The next step is the placement of a venous line in the other arm and the injection of the iodinated contrast . At the time of injection, it is normal to feel a great sensation of heat in the arm , as well as hot flashes and a metallic taste in the mouth. It is a frequent reaction, and it does not last more than a few seconds.

During the X-rays, the patient must remain completely immobile ; otherwise, they will be blurred, requiring a retest. The test lasts several minutes, until all of the contrast has filtered through the kidneys, and has been expelled through the urine.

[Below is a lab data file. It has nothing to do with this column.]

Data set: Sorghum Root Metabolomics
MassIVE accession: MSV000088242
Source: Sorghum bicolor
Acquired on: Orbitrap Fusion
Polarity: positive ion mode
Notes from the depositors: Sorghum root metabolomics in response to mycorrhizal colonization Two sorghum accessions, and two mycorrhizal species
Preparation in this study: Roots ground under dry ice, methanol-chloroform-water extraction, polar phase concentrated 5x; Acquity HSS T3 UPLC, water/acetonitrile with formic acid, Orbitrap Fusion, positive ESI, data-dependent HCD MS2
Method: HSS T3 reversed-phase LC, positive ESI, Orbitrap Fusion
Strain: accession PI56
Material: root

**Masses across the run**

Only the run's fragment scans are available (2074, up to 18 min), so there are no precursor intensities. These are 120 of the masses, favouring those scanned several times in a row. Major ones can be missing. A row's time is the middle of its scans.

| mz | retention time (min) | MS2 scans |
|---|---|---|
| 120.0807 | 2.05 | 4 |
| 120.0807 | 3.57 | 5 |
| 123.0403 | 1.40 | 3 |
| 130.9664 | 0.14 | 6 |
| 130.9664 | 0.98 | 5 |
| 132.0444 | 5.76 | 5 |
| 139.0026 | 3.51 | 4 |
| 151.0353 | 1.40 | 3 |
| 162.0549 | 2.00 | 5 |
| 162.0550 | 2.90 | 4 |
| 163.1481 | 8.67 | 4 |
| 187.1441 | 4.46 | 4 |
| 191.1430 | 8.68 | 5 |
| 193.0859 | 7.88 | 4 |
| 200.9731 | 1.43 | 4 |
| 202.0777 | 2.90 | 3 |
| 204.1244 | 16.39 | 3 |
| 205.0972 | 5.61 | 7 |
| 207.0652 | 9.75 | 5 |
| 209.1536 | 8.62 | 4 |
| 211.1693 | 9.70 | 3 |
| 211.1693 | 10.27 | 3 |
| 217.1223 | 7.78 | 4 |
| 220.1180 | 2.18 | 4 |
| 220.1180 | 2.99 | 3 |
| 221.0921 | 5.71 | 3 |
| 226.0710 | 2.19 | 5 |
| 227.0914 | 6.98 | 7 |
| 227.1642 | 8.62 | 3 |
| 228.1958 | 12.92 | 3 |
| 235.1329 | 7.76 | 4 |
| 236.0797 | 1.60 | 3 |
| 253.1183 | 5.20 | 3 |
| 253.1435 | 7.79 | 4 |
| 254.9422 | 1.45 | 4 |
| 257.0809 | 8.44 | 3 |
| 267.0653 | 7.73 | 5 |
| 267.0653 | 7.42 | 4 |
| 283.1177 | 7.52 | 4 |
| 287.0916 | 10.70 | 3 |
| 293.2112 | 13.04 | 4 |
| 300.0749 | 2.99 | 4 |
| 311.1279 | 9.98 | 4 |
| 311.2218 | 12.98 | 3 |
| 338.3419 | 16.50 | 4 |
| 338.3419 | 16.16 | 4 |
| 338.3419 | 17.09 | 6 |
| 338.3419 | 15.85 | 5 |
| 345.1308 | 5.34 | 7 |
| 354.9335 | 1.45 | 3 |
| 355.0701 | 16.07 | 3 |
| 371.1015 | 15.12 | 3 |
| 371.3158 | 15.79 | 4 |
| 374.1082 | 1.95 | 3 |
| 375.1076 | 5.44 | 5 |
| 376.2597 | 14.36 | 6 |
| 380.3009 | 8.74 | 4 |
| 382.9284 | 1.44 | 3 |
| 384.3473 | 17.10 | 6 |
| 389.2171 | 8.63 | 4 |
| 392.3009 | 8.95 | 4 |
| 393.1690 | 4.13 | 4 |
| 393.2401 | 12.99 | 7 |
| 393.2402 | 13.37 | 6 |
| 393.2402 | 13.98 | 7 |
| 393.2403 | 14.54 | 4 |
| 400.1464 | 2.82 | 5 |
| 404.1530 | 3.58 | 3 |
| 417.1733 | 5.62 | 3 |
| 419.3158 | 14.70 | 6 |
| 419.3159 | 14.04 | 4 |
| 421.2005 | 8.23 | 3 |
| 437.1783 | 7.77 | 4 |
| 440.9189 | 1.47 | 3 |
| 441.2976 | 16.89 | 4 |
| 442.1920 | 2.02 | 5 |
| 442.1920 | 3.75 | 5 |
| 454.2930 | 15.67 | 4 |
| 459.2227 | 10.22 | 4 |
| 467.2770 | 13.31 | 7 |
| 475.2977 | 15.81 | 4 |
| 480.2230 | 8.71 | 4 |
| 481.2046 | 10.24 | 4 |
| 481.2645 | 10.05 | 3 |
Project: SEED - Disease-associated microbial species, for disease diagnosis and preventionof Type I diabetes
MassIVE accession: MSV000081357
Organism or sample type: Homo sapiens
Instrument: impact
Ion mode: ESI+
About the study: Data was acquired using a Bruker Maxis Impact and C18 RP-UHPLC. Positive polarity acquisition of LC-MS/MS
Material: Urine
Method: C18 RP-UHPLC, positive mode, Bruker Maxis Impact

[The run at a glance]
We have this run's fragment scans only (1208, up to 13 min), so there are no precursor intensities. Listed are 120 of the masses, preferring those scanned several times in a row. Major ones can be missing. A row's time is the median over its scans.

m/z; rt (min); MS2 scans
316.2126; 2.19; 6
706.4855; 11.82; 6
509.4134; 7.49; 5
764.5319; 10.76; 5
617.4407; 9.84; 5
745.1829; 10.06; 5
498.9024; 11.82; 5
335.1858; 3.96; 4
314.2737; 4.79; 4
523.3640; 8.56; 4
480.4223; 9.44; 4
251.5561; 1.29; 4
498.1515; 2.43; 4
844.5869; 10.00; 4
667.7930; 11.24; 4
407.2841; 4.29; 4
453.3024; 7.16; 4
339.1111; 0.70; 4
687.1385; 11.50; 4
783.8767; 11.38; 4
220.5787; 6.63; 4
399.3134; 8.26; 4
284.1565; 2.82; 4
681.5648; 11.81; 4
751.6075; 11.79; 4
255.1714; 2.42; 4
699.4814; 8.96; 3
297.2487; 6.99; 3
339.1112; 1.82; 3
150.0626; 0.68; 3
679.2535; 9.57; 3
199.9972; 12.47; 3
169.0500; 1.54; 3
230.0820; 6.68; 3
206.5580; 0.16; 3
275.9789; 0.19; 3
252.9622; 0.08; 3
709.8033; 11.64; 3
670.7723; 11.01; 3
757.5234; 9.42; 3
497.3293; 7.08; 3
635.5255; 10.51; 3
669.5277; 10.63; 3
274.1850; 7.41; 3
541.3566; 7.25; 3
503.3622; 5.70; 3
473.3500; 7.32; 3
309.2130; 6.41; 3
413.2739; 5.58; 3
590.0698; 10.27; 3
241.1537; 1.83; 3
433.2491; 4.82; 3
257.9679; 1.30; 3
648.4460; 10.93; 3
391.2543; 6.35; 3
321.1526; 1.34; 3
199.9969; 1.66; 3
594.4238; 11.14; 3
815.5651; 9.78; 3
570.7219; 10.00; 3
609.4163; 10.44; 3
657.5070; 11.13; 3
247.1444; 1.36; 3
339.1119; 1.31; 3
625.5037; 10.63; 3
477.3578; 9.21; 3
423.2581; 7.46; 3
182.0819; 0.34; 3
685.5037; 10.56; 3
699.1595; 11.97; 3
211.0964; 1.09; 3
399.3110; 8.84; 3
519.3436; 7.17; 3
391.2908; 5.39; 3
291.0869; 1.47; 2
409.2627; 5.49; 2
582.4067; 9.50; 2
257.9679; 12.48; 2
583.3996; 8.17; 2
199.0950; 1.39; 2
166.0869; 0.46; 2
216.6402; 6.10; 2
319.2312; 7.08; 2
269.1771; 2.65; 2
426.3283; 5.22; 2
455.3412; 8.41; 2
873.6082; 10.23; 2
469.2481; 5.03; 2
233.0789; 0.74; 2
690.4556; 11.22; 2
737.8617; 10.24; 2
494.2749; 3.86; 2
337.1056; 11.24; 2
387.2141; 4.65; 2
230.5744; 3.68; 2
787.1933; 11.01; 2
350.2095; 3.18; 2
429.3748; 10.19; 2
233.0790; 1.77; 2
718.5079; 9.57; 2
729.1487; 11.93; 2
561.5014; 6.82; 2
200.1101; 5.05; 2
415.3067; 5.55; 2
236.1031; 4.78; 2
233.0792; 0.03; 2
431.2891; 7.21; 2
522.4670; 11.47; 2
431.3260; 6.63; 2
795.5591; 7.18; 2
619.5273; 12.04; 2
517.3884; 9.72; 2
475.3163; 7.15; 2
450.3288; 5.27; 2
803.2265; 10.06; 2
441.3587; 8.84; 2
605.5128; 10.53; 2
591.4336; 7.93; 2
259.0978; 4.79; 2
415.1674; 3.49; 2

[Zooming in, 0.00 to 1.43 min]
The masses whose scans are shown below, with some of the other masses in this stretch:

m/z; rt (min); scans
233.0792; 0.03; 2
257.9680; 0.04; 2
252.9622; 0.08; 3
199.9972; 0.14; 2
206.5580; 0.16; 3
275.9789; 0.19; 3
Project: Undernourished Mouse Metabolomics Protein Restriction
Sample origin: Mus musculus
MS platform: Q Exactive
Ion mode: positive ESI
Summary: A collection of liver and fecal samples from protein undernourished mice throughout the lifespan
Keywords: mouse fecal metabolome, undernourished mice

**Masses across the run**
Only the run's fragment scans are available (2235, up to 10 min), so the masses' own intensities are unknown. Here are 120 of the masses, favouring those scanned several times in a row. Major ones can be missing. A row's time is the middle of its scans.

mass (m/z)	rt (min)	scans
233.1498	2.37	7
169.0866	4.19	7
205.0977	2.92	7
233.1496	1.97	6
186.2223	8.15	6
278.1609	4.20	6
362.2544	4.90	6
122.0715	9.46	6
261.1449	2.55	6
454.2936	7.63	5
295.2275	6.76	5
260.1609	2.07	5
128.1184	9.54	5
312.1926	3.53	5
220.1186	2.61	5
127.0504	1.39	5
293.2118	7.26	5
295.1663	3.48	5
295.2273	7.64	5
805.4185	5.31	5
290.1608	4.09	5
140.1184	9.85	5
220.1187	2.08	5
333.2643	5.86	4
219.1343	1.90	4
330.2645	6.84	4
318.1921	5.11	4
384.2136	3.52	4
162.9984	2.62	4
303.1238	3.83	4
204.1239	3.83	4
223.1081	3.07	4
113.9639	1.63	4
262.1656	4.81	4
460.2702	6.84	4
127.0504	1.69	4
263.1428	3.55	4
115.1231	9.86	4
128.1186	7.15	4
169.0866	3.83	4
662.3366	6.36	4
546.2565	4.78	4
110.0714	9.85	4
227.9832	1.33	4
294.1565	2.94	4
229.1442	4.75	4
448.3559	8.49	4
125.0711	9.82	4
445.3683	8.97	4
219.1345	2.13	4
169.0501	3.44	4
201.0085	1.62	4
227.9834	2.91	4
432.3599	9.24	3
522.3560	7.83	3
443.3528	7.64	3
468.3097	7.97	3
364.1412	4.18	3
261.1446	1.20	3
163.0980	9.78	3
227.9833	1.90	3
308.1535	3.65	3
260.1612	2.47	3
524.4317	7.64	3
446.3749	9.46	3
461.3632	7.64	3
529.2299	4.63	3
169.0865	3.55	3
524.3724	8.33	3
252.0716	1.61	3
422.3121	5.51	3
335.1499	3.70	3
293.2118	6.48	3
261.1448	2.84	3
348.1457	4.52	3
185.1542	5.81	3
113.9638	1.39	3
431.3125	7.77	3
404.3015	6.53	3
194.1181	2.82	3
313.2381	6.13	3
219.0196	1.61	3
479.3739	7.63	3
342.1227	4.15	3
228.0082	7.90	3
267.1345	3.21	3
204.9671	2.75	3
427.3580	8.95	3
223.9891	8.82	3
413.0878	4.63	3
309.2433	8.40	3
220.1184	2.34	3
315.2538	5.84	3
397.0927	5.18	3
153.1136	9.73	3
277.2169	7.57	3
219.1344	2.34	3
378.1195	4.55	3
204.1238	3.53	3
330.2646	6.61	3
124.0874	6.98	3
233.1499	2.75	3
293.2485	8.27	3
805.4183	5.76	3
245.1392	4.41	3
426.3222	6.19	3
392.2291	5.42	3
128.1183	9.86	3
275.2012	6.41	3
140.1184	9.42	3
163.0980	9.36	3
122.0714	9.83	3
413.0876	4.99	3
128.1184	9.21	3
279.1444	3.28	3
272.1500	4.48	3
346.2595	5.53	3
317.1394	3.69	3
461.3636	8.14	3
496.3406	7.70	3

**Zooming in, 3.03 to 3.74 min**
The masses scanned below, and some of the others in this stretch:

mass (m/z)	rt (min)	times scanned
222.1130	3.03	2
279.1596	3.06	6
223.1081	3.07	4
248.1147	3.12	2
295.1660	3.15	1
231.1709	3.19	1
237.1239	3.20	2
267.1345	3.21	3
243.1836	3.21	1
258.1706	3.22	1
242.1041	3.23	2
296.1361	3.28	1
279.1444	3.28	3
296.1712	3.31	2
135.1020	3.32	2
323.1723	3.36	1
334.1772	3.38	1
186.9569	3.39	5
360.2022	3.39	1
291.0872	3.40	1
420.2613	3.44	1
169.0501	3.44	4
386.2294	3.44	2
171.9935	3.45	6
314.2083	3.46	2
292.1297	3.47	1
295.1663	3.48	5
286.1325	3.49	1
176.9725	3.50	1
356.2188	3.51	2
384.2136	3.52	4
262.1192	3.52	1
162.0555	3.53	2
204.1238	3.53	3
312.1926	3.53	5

Once the urography is finished, the patient must remain under observation for a few hours . During this period of time you should drink a large amount of liquid to cleanse the body and thus avoid acute kidney damage.

Before final discharge, the patient must urinate so that the doctor can check if the appearance and color of the urine are normal.

Complications of urography

Urography, like any other medical test, has a number of complications that are interesting to know about. It is worth noting that these are very rare.

  • On certain occasions, iodinated contrast gives rise to a feeling of discomfort, characterized by nausea and vomiting. Some patients have a headache, and even loss of consciousness.
  • An allergic reaction to the radiographic contrast medium can also occur .